The manner in which teams are — or, in some cases, aren’t — continuing to pay their minor league players has drawn increased attention as the end of the month draws near. Major League teams agreed back in March to pay minor league players $400 per week through the end of May, but most minor league players now face ongoing financial uncertainty. The Dodgers have already committed to continue that $400 weekly stipend through the end of June, but veteran left-hander David Price is stepping up to add a helping hand, pledging $1,000 to each non-40-man Dodgers minor leaguer, according to a report from Francys Romero (Twitter link). That includes more than 220 minor leaguers, per MassLive.com’s Chris Cotillo. It’s a similar gesture to the one Shin-Shoo Choo made with the Rangers back in April.
Of course, the very fact that veterans such as Choo and Price even feel it necessary to step up to help out minor leaguers speaks to the manner in which minor league players are under-compensated. While some clubs — the Marlins and Padres — are reportedly set to pay out that $400 weekly stipend through the end of the minor league season, the Athletics are cutting off the stipend at month’s end. Others have extended the stipend through June but have not committed further.
Here’s how a few other clubs are handling the matter…
- The Mets, Rays, Brewers, Cardinals, Giants and Indians are all extending the $400 weekly stipend through the month of June, per reports from MLB Network’s Jon Heyman (tweet), the Tampa Bay Times’ Marc Topkin, the Milwaukee Journal-Sentinel’s Todd Rosiak (tweet), the St. Louis Post-Dispatch’s Derrick Goold, Alex Pavlovic of NBC Sports Bay Area (tweet) and Kyle Glaser of Baseball America (tweet). “This money right now, especially for guys who aren’t as well off, this is a huge deal,” Rays minor league catcher Chris Betts tells Topkin. “…I’m beyond excited about it, and I’m honestly just more stoked and proud that the organization I play for took this route more than anything.”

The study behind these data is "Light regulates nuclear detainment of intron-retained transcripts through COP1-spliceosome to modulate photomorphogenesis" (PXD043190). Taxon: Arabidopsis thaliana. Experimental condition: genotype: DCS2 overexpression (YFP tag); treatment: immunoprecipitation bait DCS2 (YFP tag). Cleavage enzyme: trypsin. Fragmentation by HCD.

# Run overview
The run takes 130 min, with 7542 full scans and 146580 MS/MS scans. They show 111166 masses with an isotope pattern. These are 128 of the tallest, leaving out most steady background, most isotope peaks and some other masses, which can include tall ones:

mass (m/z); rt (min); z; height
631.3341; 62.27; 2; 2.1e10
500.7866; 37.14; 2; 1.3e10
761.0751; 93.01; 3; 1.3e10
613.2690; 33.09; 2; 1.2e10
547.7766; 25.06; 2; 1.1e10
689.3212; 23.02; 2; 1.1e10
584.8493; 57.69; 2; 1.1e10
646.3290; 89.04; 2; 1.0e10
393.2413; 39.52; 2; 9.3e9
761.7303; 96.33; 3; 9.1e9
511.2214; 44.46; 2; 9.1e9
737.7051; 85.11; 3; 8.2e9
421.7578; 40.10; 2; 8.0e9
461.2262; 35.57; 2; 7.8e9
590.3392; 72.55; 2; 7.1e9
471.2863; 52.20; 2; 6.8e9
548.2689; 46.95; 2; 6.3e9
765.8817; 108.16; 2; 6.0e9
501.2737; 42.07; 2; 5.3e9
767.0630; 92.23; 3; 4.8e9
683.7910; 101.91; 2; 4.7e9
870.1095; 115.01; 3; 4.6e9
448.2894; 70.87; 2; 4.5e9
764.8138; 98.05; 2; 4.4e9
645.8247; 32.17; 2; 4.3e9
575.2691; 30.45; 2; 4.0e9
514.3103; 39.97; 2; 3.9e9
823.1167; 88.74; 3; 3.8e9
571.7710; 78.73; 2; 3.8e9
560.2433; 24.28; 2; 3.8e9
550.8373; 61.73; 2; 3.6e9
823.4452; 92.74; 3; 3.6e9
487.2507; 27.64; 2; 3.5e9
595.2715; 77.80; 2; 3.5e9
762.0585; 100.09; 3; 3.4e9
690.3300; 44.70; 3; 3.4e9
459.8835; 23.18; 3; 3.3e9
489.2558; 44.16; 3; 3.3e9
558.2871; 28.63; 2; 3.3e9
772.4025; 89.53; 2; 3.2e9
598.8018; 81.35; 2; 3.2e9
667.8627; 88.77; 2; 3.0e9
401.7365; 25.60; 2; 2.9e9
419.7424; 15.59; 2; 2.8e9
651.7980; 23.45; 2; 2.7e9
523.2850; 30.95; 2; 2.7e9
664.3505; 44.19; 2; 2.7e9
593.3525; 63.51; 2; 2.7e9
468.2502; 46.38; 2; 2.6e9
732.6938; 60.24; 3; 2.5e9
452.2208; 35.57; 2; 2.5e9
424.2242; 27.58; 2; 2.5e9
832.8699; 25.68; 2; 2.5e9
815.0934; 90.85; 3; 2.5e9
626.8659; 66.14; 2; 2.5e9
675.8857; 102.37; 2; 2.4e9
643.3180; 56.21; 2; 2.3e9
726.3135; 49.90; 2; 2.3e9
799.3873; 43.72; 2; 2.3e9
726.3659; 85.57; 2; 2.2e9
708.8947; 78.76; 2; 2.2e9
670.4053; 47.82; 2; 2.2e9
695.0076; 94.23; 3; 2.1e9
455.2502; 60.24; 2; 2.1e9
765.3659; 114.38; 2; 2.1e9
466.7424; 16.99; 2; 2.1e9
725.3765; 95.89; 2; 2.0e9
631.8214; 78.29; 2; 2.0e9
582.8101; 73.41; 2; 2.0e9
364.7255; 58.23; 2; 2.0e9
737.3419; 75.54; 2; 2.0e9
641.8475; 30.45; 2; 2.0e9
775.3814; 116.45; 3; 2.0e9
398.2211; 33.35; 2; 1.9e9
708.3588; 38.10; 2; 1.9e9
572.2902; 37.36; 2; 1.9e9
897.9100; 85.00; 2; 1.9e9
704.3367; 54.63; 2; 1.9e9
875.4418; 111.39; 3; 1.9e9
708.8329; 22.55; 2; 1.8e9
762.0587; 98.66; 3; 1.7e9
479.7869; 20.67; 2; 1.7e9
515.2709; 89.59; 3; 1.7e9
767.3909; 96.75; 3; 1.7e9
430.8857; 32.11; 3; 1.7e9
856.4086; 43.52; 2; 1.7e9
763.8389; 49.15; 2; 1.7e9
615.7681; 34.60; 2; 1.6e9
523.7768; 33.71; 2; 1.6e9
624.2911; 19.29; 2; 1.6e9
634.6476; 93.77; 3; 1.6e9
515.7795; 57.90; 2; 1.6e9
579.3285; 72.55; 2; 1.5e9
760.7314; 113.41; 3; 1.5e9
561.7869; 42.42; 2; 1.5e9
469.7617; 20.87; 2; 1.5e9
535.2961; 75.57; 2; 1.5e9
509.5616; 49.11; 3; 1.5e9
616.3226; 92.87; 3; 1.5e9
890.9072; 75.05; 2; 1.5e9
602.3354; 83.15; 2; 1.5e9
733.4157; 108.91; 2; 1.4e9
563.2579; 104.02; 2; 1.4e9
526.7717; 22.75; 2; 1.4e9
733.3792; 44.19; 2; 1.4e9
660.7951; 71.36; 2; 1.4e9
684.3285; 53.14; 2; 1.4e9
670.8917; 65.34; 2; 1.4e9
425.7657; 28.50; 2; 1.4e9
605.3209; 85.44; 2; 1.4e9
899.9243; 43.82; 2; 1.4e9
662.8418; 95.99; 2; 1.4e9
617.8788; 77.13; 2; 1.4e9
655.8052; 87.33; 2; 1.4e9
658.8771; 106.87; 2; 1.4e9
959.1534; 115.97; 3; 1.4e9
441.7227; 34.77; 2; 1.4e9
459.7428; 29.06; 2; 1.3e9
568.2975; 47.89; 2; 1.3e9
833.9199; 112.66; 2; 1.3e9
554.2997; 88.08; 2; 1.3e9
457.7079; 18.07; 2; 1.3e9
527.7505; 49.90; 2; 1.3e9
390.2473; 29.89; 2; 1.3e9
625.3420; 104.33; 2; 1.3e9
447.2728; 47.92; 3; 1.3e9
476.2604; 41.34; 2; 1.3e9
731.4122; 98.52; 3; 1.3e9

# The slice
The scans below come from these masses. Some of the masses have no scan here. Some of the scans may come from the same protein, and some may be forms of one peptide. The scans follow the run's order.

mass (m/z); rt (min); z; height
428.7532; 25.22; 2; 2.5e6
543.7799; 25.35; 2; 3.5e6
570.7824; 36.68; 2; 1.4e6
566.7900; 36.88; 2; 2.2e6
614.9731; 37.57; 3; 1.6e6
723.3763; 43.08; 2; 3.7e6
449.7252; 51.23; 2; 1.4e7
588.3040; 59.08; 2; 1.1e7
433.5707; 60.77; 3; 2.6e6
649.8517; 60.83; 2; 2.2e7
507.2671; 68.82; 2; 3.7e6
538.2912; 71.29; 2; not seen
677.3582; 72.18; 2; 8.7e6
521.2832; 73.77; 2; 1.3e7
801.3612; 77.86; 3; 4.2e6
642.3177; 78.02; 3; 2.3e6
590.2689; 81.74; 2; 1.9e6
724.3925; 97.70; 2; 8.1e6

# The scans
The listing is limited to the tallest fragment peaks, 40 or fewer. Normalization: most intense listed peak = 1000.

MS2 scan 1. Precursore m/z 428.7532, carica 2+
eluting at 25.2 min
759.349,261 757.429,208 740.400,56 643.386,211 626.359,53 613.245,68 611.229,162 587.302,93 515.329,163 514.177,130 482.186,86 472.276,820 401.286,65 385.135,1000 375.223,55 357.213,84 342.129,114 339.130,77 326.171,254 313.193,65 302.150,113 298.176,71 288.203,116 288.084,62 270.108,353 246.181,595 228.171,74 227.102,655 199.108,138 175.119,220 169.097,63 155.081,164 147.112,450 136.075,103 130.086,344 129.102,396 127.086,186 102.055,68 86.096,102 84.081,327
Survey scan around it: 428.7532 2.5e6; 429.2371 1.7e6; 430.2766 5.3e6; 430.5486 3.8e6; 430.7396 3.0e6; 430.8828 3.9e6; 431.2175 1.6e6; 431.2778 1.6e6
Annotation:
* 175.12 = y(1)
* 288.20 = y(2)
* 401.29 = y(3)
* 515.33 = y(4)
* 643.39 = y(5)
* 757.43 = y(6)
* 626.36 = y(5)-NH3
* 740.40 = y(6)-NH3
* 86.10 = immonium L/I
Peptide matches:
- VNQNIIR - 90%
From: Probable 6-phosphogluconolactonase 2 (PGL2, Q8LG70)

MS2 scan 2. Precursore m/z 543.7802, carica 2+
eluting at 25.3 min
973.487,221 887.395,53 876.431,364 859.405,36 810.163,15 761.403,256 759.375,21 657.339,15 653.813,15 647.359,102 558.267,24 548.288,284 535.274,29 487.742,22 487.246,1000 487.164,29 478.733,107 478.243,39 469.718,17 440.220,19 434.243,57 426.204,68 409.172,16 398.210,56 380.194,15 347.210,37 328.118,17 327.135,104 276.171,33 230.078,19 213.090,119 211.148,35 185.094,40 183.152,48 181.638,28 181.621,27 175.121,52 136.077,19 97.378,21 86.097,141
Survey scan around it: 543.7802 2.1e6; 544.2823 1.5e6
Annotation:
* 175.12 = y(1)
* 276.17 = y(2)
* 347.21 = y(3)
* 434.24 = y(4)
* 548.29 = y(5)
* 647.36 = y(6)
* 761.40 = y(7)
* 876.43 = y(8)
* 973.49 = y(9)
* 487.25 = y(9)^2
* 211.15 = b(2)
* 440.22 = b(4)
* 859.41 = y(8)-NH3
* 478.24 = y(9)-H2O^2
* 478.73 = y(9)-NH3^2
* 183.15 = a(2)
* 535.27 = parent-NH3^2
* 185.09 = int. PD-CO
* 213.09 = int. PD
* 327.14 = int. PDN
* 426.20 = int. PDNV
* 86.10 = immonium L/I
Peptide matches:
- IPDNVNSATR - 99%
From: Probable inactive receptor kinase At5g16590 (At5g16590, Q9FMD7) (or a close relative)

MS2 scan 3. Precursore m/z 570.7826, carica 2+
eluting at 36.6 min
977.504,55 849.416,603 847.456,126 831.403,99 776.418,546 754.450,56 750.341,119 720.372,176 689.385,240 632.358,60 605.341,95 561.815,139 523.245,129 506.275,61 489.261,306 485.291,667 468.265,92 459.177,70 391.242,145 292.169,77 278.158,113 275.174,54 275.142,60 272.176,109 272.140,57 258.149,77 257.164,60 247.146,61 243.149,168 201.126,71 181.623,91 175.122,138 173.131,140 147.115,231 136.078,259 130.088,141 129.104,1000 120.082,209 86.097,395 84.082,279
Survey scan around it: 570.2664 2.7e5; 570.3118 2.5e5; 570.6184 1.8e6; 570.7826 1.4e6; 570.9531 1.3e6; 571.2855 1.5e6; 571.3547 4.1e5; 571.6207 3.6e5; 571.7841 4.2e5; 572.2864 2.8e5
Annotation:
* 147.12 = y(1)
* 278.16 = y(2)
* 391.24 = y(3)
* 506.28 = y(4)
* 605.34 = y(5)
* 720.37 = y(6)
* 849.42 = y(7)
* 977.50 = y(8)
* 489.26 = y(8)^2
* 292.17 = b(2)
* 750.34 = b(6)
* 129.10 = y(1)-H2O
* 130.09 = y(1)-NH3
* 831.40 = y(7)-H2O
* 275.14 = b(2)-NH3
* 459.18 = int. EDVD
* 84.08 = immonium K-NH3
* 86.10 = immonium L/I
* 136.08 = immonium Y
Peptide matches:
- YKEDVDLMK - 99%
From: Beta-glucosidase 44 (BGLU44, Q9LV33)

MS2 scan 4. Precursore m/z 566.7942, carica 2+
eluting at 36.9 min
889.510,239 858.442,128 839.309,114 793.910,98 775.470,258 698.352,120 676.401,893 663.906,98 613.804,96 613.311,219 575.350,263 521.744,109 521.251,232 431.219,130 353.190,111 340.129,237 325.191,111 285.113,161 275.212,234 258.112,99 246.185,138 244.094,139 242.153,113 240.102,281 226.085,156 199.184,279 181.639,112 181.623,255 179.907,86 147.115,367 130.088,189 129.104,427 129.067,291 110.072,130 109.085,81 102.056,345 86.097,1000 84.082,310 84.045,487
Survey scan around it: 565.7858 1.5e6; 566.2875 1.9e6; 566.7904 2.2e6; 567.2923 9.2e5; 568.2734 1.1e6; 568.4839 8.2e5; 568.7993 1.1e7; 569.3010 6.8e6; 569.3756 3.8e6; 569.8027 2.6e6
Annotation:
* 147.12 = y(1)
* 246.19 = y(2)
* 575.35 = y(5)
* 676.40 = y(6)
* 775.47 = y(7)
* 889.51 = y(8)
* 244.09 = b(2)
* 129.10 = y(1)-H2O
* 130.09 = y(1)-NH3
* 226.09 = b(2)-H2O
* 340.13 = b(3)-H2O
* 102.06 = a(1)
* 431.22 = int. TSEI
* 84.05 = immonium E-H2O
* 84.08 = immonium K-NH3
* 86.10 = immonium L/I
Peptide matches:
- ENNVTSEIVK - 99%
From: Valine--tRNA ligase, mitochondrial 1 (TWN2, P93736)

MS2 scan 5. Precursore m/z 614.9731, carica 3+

- The Athletics have, unsurprisingly, drawn a wide array of harsh criticism for their wide-ranging furlough and the full cutoff of minor league payment, Susan Slusser of the San Francisco Chronicle writes. Slusser notes that owner John Fisher repeatedly used the word “family” in his letter to fans explaining the cutbacks, but many impacted by the cuts don’t feel the effects of that word. “It’s very hard to preach family and then not act like it when times are difficult,” Class-A pitcher Aiden McIntyre tells Slusser. Triple-A outfielder Jason Krizan added: “…[I]t hurts to see the Marlins continue to pay their players when they made the least in baseball last year,” though he noted he’d rather remain an Athletic and receive benefits than otherwise. Other players, past and present, voiced similar criticisms to Slusser, as did a big league agent and an executive with another club. Sports Illustrated’s Stephanie Apstein writes that termination of the stipend saves the Athletics an approximate $1.3MM.